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Writing effective business emails is an essential, yet underappreciated, skill. Business emails are concise, demonstrating respect for readers’ time. They also encourage collaboration, through tone and attention to detail.

Effective business emails help individuals and organizations succeed. To increase your business emails’ effectiveness, observe these sensible rules of etiquette.

Business Email Best Practices

Apply these too-often-overlooked rules of thumb to external and internal company emails. 

Be Courteous

  • Address others respectfully. Don’t take liberties with names, like calling Susan “Susie,” without knowing her preference. Don’t refer to coworkers by nicknames that aren’t business-appropriate.
  • Get to the point. Ask and answer questions early in your email.When messaging someone you don’t know, introduce yourself and your reason for contacting them in your opening paragraph. Name-drop shared acquaintances here. 
  • Respond to all questions or requests. Don’t put a recipient in the position of having to ask again. If you don’t know something, say so, and point them toward another person or resource who can help.
  • Reply to important emails within one business day. All emails aren’t equally important. A software service like SaneBox will prioritize your incoming email intelligently. SaneBox sorts messages into folders according to your inbox history–how you have interacted with previous incoming emails–and continues learning your preferences.

Be Clear

  • Use plain language. Your objective is to be understood easily. 
  • Put the email subject line to work. Indicate your email’s content. Include “urgent,” if appropriate. Don’t leave it blank.
  • Be succinct.
  • Use bullet points. Avoid fussy punctuation and emojis/emoticons. Some email programs filter out messages that look spammy.
  • End with a recommendation or call to action. For example, “This recap is informational only. No response necessary.” Or, “Please notify the team when the new templates are ready.”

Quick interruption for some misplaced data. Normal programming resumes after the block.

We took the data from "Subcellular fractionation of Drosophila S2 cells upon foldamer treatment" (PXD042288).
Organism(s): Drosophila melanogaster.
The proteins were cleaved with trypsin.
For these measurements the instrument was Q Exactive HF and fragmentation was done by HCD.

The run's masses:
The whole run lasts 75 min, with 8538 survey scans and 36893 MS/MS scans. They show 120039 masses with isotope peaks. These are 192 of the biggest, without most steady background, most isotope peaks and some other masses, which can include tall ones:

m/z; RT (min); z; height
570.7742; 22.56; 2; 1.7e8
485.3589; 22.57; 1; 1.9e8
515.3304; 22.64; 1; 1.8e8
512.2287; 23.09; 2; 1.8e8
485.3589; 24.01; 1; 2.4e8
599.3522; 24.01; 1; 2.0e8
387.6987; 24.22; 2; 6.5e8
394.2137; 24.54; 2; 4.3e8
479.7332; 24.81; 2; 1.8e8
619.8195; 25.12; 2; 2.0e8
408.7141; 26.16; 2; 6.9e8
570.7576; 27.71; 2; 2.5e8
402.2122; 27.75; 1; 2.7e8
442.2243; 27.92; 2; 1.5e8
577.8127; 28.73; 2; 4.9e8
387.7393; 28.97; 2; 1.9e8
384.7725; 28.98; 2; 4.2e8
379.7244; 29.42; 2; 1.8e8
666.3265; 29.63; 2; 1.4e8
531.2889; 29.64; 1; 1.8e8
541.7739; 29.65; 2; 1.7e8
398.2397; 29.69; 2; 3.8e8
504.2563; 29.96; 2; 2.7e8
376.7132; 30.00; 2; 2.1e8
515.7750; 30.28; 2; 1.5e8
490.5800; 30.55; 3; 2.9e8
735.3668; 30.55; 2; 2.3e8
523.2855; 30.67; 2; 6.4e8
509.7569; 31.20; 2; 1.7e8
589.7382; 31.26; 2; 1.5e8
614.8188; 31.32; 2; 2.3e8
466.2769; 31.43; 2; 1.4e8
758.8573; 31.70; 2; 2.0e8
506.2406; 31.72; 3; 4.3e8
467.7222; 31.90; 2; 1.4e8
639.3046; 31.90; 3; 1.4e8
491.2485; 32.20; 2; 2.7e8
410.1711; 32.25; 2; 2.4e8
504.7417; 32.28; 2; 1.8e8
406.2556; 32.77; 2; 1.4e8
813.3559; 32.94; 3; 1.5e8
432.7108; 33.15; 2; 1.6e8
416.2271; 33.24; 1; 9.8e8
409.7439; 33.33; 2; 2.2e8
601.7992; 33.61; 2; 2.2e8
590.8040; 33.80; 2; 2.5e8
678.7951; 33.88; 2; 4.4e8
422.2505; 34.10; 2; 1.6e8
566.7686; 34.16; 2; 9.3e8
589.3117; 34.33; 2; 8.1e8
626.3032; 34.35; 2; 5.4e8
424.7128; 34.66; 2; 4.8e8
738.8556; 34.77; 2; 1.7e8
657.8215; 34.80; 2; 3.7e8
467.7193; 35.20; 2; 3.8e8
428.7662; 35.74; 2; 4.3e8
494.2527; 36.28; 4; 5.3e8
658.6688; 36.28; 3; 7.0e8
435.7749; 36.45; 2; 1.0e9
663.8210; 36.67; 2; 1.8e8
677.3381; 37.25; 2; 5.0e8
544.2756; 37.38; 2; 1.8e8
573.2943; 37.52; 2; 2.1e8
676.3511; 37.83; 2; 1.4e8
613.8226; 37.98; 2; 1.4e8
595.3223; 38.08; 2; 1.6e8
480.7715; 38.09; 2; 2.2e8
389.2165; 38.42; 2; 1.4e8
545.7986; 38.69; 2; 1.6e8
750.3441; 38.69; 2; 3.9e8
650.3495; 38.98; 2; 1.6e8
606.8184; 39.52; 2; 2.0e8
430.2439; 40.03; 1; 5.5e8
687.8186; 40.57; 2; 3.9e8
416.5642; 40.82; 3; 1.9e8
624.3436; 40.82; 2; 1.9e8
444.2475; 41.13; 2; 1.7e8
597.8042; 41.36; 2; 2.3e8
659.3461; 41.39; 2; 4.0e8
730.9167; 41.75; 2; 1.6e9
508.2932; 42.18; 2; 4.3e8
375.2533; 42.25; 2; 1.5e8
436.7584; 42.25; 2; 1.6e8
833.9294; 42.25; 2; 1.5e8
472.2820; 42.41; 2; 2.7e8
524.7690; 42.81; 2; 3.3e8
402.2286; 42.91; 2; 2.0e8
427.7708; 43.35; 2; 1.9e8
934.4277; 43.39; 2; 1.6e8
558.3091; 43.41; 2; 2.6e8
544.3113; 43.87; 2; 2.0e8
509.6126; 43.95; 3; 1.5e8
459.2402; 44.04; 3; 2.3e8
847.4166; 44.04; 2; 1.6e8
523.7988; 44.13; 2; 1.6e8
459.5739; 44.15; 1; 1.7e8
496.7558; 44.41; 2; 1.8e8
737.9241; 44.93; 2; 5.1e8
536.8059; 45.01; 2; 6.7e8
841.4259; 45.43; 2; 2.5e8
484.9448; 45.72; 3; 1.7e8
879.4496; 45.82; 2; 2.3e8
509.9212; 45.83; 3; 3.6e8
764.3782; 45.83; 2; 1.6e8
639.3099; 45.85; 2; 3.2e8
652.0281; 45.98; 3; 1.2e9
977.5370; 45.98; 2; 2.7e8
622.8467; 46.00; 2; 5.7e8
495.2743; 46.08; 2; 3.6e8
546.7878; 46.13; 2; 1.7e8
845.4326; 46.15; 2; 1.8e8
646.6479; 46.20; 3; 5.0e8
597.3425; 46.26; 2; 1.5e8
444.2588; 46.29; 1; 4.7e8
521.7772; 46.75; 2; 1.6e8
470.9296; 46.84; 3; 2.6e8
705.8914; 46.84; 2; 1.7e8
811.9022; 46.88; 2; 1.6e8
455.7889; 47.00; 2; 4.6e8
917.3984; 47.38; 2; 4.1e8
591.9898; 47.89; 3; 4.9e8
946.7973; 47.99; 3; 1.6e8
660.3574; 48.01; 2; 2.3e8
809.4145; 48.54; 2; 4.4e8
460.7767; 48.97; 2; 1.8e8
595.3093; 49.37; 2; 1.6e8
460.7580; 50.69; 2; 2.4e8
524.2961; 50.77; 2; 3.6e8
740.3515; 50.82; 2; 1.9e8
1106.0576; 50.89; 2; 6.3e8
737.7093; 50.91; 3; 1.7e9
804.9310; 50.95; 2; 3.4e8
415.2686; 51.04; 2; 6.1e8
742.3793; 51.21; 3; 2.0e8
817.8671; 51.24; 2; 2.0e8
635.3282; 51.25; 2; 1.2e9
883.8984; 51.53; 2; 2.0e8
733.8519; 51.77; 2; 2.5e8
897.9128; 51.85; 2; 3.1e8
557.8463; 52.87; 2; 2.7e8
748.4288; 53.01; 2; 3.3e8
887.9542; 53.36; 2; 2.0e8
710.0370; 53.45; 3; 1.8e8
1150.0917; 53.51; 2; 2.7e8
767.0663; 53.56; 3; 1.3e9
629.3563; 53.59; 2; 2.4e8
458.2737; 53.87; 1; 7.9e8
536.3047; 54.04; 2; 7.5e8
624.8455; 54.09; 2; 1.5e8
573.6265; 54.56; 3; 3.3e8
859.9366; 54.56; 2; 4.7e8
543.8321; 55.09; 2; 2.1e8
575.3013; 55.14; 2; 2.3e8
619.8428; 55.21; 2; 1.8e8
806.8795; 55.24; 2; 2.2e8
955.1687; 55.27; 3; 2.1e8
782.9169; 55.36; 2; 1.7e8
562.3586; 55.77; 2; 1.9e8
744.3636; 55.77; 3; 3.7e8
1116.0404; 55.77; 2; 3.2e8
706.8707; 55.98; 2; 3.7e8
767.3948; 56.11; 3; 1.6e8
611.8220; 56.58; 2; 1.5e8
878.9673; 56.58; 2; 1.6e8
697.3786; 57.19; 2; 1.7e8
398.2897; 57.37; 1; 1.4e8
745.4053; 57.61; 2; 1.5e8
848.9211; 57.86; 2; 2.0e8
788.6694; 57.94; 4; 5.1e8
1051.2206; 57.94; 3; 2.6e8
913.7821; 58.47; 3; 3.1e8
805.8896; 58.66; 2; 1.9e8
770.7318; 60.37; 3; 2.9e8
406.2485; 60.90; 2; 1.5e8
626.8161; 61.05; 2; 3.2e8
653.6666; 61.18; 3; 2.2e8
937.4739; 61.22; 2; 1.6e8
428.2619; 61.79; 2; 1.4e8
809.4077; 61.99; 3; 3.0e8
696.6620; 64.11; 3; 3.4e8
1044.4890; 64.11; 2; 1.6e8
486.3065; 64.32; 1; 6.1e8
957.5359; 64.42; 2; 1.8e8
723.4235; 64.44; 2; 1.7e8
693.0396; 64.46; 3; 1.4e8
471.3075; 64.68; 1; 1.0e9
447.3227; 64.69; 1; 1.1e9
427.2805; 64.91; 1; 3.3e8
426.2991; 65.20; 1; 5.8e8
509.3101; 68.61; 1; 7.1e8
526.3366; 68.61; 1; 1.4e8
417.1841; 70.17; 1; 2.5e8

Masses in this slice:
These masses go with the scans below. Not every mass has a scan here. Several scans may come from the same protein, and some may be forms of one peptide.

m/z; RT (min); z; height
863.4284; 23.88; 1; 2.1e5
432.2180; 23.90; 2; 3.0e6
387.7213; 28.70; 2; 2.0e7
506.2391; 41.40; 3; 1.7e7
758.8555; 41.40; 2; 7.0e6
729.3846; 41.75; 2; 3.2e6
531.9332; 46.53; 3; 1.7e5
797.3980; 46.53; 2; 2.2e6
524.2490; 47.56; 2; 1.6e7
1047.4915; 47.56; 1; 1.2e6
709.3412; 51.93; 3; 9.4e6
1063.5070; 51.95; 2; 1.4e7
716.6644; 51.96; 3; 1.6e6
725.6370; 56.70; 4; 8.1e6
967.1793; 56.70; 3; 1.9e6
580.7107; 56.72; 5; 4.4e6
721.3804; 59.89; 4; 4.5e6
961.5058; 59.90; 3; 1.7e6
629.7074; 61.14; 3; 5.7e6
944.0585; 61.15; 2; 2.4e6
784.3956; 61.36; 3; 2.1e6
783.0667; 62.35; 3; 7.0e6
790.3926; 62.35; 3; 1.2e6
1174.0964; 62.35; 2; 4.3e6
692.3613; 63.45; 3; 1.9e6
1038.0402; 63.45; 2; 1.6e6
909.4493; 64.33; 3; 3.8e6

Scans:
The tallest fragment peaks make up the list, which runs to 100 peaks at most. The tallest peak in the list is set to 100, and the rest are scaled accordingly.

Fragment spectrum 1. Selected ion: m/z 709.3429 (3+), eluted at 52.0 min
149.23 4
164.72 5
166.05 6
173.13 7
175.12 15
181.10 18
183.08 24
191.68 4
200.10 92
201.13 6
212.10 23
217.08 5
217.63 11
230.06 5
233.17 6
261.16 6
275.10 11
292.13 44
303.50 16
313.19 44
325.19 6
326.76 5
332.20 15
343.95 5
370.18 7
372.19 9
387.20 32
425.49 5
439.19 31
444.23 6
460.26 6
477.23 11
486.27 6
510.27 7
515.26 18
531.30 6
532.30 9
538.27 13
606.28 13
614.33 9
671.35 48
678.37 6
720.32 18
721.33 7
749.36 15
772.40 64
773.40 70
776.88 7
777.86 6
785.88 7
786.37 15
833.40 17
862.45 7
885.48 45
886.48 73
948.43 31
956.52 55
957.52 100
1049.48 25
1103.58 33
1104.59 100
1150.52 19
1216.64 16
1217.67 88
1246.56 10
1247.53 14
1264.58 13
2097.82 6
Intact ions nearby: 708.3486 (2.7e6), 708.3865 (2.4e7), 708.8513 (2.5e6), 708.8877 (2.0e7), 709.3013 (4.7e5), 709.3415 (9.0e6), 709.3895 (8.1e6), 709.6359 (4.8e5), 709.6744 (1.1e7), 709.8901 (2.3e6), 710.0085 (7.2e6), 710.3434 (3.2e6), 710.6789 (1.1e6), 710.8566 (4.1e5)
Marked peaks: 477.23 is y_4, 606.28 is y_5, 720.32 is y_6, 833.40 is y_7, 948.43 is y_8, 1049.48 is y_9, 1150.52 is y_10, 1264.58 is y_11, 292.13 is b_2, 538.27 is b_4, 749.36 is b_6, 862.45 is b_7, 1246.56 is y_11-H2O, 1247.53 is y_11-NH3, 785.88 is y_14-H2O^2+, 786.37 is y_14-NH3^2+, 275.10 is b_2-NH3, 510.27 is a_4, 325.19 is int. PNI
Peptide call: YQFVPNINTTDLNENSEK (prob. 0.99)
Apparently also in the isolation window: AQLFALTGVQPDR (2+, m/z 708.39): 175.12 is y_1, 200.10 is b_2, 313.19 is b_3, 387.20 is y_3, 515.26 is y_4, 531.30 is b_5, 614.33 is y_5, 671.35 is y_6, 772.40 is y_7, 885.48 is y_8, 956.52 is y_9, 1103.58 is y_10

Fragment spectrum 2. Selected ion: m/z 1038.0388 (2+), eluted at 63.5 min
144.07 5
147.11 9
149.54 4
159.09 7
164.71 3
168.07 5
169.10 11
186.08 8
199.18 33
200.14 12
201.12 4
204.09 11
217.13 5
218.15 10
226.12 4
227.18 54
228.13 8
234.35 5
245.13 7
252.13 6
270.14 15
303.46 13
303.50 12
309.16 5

• Use a professional-looking email signature. Include your name, title, company, phone number(s), and email address. Set it to show only once on an email thread.

Be Correct

  • Run a spelling and grammar check before pressing “Send.” Each and every time. 
  • Double-check your facts. You don’t want to be the source of incorrect information.
  • Is your attachment attached? Does it have a logical name, and is it in an appropriate file format? Do your links work?
  • To be extra careful, don’t enter email addresses until you’ve completed and reviewed your message.

Be Cool

  • Don’t send or reply to an email when you’re hot under the collar. Take a deep breath or ten.
  • Use positive, supportive language. You want your recipients to look forward to your messages, not dread them.
  • “Reply All” judiciously. It’s not always necessary. Bcc recipients to hide distribution lists
  • DON’T USE ALL CAPS!!! (Or aggressive punctuation.)
  • When in doubt, leave it out. Humor, in particular, is easily misinterpreted and might offend others. Remember: Once you send an email, it’s out there in the universe. Forever.
  • Don’t forward questionable links or attachments. Cybercriminals want your help. Don’t give it to them.
  • Don’t include potentially sensitive information, unless you confirm it’s ok. You don’t want to leak proprietary secrets to competitors or company news that influences the stock market.
  • If you’re a small business and use a personal email account, be sure the email address sounds professional.

Conclusion

These rules of thumb aren’t a recommendation to spend even more of your valuable work hours crafting emails. They’re a recommendation to make the time you already spend more impactful. Workers are flooded by emails all day, every day. Make yours the ones recipients read.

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